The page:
greek chorus

SARAtto Report! — Sara’s messages in Sarazanmai Episodes 1-2

Prior to the series airing, one of the predictions I made was that Sara Azuma, local idol of Asakusa and one of the faces of Sarazanmai, would end up being the series’ Greek chorus element, similar to the Shadow Girls of Revolutionary Girl Utena or Double H in Mawaru Penguindrum. One of her duties, in addition to being a mysterious, ubiquitous presence in the series — alongside the ㋐ icon — her reports would inform us of that particular episode’s events as well as overarching themes in the series as a whole.

Although it appears she’ll likely step out from behind the screen eventually, like her counterparts in prior Kunihiko Ikuhara series, here’s an update on what Sara’s messages could mean thus far, and how they’ve informed events and themes in Sarazanmai.

The caveat is that — like Shadow Girls and Double H — there may be additional meanings hidden in these messages that won’t become apparent until the end of the series. I’ll most likely end up revisiting these in a master post after Sarazanmai is finished to see how right or how wrong these early assumptions are.

Mild spoilers for the Sarazanmai companion manga, Reo and Mabu ~ Together They’re Sarazanmai.

Full translations of Sara’s reports courtesy of Good Haro, who has compiled them on her blog here.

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Mako as the Greek Chorus of Kill la Kill

mako mankanshoku, kill la kill, kill la kill mako cheering

The curtain of Honnouji Academy students parts, leaving the costumed Ryuko Matoi center stage in her battle arena, cheered on by best friend Mako Mankanshoku.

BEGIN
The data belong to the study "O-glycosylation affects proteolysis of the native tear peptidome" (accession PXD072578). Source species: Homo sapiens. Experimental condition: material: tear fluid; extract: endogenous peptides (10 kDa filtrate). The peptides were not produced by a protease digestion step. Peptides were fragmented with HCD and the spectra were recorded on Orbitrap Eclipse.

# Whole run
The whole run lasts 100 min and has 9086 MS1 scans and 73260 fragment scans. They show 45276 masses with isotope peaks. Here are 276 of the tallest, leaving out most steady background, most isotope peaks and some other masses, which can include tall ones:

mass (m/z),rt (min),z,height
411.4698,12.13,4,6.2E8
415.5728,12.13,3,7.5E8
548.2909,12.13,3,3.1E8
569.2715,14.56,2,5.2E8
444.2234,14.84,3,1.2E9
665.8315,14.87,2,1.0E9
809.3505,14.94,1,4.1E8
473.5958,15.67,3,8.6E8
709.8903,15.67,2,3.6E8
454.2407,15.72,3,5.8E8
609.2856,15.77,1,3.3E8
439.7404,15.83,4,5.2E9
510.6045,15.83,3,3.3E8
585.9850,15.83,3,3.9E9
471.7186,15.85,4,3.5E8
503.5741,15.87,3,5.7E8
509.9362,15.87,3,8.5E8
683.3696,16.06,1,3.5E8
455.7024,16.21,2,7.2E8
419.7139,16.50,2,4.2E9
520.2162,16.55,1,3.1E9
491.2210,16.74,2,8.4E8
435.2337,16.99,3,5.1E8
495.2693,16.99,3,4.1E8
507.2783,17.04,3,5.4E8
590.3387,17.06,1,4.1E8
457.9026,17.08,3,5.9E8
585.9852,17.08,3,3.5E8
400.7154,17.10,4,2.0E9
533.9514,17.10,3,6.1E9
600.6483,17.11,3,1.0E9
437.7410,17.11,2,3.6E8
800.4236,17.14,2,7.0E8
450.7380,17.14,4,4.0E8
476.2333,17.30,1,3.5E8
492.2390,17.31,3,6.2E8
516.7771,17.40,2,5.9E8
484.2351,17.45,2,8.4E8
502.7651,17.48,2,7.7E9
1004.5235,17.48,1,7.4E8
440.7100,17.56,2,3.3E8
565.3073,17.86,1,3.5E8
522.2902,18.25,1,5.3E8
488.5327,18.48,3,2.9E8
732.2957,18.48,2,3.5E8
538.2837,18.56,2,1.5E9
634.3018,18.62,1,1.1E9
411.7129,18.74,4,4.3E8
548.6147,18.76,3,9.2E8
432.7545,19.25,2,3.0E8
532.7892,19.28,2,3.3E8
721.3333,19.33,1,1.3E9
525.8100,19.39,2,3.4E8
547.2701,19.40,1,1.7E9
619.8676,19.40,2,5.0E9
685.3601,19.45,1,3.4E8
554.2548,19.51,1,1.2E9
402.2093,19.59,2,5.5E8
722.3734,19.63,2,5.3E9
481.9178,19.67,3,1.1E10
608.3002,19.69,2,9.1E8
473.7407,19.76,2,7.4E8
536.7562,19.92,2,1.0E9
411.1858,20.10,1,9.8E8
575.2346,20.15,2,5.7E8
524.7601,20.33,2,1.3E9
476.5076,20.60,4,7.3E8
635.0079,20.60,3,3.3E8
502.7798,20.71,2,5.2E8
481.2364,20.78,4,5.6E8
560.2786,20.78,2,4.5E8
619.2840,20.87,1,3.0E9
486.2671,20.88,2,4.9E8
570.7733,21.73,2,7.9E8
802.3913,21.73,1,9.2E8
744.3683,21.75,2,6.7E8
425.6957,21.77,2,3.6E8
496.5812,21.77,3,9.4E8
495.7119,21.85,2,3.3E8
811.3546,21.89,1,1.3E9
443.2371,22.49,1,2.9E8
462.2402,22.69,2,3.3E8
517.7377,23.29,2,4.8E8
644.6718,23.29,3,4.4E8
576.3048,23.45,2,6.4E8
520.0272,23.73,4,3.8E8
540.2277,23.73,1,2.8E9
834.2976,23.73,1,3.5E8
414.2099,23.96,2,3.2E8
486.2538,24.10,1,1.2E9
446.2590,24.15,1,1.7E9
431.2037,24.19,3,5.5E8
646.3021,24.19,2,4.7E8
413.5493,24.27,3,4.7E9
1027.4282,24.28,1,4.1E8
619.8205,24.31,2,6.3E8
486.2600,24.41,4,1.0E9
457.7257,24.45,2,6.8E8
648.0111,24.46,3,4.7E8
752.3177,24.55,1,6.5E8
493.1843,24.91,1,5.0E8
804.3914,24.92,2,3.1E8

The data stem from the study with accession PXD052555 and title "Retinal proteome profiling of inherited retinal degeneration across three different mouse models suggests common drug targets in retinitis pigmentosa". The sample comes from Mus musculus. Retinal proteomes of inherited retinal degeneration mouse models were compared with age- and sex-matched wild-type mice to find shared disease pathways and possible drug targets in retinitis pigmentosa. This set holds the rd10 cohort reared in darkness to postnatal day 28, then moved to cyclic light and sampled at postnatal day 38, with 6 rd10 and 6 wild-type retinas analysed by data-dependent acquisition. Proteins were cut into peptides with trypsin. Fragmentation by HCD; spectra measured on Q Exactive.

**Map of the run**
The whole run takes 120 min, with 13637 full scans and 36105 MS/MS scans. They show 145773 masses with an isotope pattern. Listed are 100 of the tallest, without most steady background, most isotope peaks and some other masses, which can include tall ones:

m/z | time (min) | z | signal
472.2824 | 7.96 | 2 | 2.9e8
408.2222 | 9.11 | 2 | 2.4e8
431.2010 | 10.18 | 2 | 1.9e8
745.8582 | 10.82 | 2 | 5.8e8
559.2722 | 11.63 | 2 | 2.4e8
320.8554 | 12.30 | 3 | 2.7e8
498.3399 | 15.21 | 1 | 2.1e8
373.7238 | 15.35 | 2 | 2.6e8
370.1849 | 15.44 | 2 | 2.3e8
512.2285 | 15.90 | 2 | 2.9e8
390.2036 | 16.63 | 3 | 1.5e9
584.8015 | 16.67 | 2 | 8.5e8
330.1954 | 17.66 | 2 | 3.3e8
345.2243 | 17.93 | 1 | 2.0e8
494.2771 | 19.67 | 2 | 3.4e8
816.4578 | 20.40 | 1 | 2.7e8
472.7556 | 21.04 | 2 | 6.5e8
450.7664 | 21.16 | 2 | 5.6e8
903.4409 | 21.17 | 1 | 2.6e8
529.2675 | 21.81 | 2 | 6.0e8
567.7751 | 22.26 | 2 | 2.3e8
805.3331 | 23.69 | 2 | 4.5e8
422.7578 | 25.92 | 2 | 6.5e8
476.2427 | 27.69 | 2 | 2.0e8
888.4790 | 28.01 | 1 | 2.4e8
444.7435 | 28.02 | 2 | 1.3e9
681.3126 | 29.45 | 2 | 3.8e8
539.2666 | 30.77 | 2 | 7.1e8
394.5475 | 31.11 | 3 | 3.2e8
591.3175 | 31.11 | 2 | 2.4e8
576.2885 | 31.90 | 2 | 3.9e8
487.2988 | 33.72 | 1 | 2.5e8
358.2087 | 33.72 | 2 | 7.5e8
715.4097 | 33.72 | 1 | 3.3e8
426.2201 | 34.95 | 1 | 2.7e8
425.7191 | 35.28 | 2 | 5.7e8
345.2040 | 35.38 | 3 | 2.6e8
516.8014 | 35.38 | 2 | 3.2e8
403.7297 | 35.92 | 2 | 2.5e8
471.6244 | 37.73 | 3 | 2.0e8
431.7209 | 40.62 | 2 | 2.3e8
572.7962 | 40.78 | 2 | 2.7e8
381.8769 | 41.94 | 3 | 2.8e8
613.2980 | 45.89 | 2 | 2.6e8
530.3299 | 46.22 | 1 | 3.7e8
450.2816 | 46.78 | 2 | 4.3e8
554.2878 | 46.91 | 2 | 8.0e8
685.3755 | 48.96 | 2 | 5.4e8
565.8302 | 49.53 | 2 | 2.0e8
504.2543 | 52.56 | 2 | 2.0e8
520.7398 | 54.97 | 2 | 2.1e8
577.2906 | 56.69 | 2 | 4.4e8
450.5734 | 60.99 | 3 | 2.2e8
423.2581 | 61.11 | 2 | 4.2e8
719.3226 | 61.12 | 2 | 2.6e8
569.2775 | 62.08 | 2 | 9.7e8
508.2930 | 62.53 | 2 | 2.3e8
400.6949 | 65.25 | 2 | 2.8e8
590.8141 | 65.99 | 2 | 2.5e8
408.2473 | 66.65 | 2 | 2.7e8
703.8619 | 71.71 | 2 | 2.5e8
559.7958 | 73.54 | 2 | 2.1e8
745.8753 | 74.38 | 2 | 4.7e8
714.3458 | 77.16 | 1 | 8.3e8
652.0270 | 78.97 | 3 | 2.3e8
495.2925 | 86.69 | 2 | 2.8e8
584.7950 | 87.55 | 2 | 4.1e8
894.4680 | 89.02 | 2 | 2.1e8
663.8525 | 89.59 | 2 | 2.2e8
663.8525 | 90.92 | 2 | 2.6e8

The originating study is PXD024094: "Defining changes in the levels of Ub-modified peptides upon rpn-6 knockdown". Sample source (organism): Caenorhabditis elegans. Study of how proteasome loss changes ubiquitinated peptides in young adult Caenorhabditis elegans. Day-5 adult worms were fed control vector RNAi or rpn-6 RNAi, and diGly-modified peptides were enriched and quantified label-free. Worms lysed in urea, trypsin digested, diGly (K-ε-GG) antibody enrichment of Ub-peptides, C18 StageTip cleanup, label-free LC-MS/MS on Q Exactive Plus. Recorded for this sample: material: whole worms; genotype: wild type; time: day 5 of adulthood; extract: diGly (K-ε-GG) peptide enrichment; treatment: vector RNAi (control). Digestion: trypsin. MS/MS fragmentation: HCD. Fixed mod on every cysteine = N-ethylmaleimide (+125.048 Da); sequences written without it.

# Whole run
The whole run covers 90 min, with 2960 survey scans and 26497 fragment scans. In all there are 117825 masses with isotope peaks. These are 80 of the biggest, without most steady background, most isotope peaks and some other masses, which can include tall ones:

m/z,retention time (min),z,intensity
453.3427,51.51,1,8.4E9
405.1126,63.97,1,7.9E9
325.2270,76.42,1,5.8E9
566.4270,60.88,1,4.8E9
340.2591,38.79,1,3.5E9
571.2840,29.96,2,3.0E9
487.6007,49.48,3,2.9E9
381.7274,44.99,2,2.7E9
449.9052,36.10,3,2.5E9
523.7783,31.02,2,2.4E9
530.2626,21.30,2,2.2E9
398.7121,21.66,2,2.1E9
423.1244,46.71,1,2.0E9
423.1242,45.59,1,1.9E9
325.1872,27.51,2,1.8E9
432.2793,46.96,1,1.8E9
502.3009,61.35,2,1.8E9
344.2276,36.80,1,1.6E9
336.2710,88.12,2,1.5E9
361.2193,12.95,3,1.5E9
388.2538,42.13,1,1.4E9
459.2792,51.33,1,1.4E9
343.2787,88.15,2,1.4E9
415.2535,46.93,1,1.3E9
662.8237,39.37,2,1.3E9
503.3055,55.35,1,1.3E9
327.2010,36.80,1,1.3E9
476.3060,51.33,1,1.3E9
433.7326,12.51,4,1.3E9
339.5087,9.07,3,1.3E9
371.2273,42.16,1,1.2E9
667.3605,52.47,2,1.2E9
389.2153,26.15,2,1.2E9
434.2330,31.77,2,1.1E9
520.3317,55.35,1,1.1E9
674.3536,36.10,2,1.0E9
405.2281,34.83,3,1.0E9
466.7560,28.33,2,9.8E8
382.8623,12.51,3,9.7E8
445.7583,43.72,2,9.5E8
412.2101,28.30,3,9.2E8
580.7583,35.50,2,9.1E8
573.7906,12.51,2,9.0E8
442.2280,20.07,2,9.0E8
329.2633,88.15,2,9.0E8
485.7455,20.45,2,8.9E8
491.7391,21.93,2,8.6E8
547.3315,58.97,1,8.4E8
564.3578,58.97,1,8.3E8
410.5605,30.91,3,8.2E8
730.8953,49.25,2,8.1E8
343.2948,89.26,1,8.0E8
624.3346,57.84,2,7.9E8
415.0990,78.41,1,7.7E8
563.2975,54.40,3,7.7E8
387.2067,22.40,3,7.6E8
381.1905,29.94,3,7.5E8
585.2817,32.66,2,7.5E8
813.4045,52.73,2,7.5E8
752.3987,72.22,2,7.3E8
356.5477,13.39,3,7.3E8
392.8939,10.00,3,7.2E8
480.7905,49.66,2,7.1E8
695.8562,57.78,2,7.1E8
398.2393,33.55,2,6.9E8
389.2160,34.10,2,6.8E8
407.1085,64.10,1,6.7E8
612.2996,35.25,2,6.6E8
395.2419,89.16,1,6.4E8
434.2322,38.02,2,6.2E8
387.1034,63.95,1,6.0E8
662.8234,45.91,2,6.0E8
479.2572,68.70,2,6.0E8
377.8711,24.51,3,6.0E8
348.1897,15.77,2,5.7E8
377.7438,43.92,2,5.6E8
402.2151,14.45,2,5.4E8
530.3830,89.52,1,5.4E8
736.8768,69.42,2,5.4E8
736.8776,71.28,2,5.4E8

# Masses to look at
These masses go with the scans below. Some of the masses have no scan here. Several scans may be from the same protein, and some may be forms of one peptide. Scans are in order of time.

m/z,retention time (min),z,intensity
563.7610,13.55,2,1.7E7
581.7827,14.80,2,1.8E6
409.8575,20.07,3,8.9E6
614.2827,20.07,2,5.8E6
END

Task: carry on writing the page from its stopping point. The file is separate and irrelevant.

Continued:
There’s something a bit off about Mako Mankanshoku.

The universe of Kill la Kill takes care in setting its presentation as a stage. Everything appears, six episodes into the performance, to follow a set script. Due to the death of her father, Ryuko Matoi is given a reason for arriving on the stage of Honnouji Academy, and her entrance additionally provides her the means, through Senketsu, to discover what she wants to know. To uncover her father’s mysterious past and the truth behind his demise, she must go through a series of weekly challenges by battling various members of the student body. If this sounds vaguely familiar, then you may have watched Revolutionary Girl Utena, which Kill la Kill is both influenced by and refers to directly. In turn, Revolutionary Girl Utena borrows heavily from classical theater and The Takarazuka Revue (a Japanese, all-female, performance troupe) in both visual presentation and direction. One of the more obvious theatrical elements present in Revolutionary Girl Utena is the inclusion of a Greek chorus in the form of the Shadow Girls, who appear once an episode to act out a parable through silhouettes and shadows.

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